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Barbarossa: Bloodlines

Barbarossa review, Barbarossa, Bloodlines, Bloodlines review, album reviewBarbarossa– Bloodlines

Released: Aug. 6
Our Rating: 3/5
Spec Recs: “Paggliacio,” “Butterfly Plague,” “Battles”
In One Word: Smooth

For his sophomore release under the stage name Barbarossa, Londoner James Mathé puts on a new outfit.

Chemical Campfires, his debut that released in 2008 on Fence Records, showcased a stripped-down sound in which Barbarossa paired organic instrumentals with gentle vocals. The result was a largely acoustic release that was well-received by the public. Still, Mathé chose to make a change for his second album, “I loved the acoustic scene but knew it was not all I was about” he says.

In Bloodlines, Mathé accessorizes with drum machines, analogue synths and a Casiotone keyboard to make a well-dressed album. It’s shiny enough to grab your attention with tracks like “Turbin,” “Paggliacio,” and “The Load” but with a subdued smoothness that is seen in opening track “Bloodline,” as well as “Battles” and “Savious Self.” Mathé struts through the ten tracks, which blend elements of hip-hop, R & B and electronic styles, with certainty and confidence.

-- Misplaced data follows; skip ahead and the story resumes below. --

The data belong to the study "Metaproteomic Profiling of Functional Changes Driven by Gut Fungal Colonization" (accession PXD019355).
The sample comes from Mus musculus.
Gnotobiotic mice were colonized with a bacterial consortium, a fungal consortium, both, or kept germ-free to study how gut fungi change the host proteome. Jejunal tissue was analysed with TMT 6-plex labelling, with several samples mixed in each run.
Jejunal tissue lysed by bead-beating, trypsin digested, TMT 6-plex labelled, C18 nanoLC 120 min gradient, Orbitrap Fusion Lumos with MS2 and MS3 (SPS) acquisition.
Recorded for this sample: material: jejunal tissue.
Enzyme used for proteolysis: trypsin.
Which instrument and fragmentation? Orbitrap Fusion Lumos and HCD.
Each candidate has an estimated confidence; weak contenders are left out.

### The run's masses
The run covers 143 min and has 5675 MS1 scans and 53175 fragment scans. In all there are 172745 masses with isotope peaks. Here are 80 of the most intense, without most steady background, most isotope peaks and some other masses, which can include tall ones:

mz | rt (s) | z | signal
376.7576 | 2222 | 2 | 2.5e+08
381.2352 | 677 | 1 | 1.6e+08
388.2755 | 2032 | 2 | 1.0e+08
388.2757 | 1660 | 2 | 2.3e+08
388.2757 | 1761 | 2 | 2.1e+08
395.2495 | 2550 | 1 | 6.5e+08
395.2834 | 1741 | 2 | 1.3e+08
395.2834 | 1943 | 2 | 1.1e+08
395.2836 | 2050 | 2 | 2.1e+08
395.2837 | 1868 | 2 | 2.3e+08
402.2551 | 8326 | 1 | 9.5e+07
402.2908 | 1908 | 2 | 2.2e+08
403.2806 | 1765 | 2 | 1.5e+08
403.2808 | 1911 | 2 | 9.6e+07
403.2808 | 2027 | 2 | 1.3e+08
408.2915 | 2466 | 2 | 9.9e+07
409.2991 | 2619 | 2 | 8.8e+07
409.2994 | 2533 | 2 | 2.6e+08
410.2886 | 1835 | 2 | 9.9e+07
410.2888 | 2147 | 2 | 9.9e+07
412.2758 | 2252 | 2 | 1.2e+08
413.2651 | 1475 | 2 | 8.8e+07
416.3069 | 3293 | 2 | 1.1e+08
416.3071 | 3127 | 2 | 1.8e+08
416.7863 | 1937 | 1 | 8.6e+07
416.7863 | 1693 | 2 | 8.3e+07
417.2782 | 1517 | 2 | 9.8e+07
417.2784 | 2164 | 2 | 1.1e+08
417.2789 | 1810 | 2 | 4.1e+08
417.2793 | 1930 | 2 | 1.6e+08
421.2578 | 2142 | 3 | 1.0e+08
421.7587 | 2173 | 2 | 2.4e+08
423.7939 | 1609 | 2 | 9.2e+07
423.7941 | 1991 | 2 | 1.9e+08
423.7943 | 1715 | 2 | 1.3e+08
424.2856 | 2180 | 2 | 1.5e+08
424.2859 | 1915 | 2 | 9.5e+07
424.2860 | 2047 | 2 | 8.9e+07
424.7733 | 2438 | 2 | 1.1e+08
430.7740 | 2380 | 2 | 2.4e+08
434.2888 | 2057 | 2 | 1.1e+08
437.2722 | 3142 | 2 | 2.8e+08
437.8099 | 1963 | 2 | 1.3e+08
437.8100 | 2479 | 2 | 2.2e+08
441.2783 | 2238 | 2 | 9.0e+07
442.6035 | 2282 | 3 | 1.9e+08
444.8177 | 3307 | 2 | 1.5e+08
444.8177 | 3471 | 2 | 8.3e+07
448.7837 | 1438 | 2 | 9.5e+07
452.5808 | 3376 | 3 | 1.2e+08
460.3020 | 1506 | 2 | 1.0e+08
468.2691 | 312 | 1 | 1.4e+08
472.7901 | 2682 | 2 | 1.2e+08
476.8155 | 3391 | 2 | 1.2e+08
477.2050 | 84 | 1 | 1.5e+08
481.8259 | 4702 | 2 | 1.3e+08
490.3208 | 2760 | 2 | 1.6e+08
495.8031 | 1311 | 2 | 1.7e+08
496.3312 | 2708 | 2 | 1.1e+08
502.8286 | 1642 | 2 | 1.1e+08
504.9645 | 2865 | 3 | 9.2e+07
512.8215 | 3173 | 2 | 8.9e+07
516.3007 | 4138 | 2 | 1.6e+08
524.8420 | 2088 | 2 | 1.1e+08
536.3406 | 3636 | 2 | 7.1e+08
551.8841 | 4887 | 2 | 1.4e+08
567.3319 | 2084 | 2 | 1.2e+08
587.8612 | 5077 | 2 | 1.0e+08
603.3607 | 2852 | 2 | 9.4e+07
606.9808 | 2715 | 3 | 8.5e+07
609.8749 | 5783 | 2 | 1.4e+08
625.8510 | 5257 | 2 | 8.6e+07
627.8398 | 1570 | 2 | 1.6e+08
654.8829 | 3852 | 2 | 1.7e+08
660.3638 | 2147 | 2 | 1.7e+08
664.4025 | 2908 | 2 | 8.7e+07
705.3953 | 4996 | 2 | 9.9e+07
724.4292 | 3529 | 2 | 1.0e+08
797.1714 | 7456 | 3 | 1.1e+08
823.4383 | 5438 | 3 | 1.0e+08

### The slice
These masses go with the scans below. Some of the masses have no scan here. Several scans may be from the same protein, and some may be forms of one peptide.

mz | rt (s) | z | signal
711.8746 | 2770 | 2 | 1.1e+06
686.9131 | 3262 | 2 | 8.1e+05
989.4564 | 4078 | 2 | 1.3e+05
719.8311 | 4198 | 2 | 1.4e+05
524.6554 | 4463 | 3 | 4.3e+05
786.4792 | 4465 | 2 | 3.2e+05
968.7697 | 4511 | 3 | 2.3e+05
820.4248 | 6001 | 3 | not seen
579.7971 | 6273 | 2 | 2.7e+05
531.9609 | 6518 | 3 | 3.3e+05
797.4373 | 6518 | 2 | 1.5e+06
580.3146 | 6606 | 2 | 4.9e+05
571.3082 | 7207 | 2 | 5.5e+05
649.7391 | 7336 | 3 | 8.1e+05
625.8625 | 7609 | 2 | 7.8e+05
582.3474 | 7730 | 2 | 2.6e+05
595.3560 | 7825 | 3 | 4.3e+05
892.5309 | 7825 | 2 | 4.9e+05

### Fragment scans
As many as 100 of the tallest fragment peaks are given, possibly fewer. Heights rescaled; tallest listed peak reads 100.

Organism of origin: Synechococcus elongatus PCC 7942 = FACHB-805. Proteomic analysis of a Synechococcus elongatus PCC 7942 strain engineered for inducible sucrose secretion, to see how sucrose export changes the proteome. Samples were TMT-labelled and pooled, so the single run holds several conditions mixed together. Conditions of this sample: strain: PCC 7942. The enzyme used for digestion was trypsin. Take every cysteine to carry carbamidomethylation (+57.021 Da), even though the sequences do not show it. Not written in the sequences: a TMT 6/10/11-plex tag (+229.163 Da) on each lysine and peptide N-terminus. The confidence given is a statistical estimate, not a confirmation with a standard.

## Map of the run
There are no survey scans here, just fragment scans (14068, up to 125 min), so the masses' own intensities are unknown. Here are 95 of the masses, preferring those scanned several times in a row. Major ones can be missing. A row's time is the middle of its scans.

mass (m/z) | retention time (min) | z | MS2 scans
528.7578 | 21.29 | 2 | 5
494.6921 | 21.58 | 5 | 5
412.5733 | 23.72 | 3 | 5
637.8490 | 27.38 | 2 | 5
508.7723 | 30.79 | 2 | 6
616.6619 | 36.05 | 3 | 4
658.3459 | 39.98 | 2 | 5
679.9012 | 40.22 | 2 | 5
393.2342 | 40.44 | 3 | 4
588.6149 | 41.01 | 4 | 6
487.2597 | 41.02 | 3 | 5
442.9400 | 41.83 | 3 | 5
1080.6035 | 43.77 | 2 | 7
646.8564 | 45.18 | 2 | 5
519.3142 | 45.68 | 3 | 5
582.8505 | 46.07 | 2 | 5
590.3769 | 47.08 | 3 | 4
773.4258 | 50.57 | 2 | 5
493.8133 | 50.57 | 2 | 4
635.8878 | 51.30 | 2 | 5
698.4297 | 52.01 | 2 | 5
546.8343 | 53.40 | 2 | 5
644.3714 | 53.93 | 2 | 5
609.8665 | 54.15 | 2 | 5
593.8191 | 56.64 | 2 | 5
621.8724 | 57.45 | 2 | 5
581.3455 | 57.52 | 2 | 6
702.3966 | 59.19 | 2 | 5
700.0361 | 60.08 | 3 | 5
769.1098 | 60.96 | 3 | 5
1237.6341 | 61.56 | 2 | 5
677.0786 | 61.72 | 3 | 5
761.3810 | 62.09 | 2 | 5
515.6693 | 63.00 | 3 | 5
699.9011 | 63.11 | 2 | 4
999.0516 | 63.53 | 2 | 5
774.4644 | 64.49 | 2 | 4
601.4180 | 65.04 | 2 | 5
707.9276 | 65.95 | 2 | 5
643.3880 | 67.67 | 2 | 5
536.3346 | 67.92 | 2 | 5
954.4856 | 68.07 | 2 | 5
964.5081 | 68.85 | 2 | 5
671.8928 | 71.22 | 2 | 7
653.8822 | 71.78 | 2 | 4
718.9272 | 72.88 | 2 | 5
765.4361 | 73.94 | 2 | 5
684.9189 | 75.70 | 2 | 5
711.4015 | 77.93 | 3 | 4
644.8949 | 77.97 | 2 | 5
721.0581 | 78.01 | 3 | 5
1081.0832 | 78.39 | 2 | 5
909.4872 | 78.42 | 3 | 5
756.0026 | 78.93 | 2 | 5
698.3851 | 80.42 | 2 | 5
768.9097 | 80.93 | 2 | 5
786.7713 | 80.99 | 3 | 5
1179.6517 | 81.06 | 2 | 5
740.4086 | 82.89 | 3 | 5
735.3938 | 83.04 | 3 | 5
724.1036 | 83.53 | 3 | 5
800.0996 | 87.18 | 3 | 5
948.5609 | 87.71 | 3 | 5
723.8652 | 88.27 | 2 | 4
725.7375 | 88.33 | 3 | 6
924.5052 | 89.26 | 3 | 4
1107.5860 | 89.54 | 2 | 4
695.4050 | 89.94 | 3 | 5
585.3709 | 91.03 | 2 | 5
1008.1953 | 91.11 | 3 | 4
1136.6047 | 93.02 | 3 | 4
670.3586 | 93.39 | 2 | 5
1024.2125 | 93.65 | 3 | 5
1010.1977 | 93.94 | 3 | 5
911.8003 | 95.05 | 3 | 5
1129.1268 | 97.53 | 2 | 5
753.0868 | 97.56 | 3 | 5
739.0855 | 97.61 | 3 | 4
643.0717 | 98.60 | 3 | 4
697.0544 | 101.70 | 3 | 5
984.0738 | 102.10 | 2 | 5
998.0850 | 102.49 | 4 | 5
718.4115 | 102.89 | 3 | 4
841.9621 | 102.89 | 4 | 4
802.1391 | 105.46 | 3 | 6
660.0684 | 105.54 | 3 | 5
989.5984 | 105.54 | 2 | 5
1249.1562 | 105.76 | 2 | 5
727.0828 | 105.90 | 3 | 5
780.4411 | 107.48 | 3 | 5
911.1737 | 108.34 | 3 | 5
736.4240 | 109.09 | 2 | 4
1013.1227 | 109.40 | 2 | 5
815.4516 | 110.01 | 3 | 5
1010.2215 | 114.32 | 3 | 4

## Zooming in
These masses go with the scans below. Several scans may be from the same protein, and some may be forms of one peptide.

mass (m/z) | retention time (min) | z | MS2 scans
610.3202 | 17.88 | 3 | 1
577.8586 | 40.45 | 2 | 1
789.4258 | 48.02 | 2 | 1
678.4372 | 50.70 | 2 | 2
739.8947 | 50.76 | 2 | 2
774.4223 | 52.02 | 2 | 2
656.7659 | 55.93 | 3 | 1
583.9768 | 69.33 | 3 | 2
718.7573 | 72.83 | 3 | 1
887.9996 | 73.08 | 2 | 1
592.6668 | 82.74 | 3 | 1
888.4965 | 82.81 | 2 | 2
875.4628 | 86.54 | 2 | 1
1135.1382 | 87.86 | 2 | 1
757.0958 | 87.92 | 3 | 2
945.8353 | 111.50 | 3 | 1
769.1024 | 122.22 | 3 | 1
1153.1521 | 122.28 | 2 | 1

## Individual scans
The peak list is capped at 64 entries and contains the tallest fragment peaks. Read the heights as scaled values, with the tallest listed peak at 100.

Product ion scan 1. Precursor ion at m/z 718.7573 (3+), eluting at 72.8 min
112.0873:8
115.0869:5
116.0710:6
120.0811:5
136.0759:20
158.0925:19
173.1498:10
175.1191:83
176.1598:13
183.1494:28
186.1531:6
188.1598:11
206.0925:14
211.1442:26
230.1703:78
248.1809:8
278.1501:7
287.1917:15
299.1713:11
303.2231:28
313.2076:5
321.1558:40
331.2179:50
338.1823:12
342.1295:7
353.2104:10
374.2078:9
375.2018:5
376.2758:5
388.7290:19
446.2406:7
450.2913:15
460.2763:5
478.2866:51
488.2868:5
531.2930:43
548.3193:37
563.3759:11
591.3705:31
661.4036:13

The work never feels overcomplicated. His instrumental compilations are clearly a nod to cited influences, such as Sufjan StevensDirty ProjectorsStevie WonderD’Angelo and Levon Helm. His vocals are rangy  and led by instrospective lyrics — “We walk alone to the grave,” he sings in “Butterfly Plague,” and “These people they can’t turn us upside down,” he says in “S.I.H.F.F.Y.” Bloodlines is easy to absorb and commercial ready.

There’s no question that Mathé is a talent. In fact, his musical resumé includes being a member of José Gonzales‘ live band and more recently signing to London label Memphis Industries. Barbarossa is not afraid to step in and out of different styles, which is exciting to see from a rising act.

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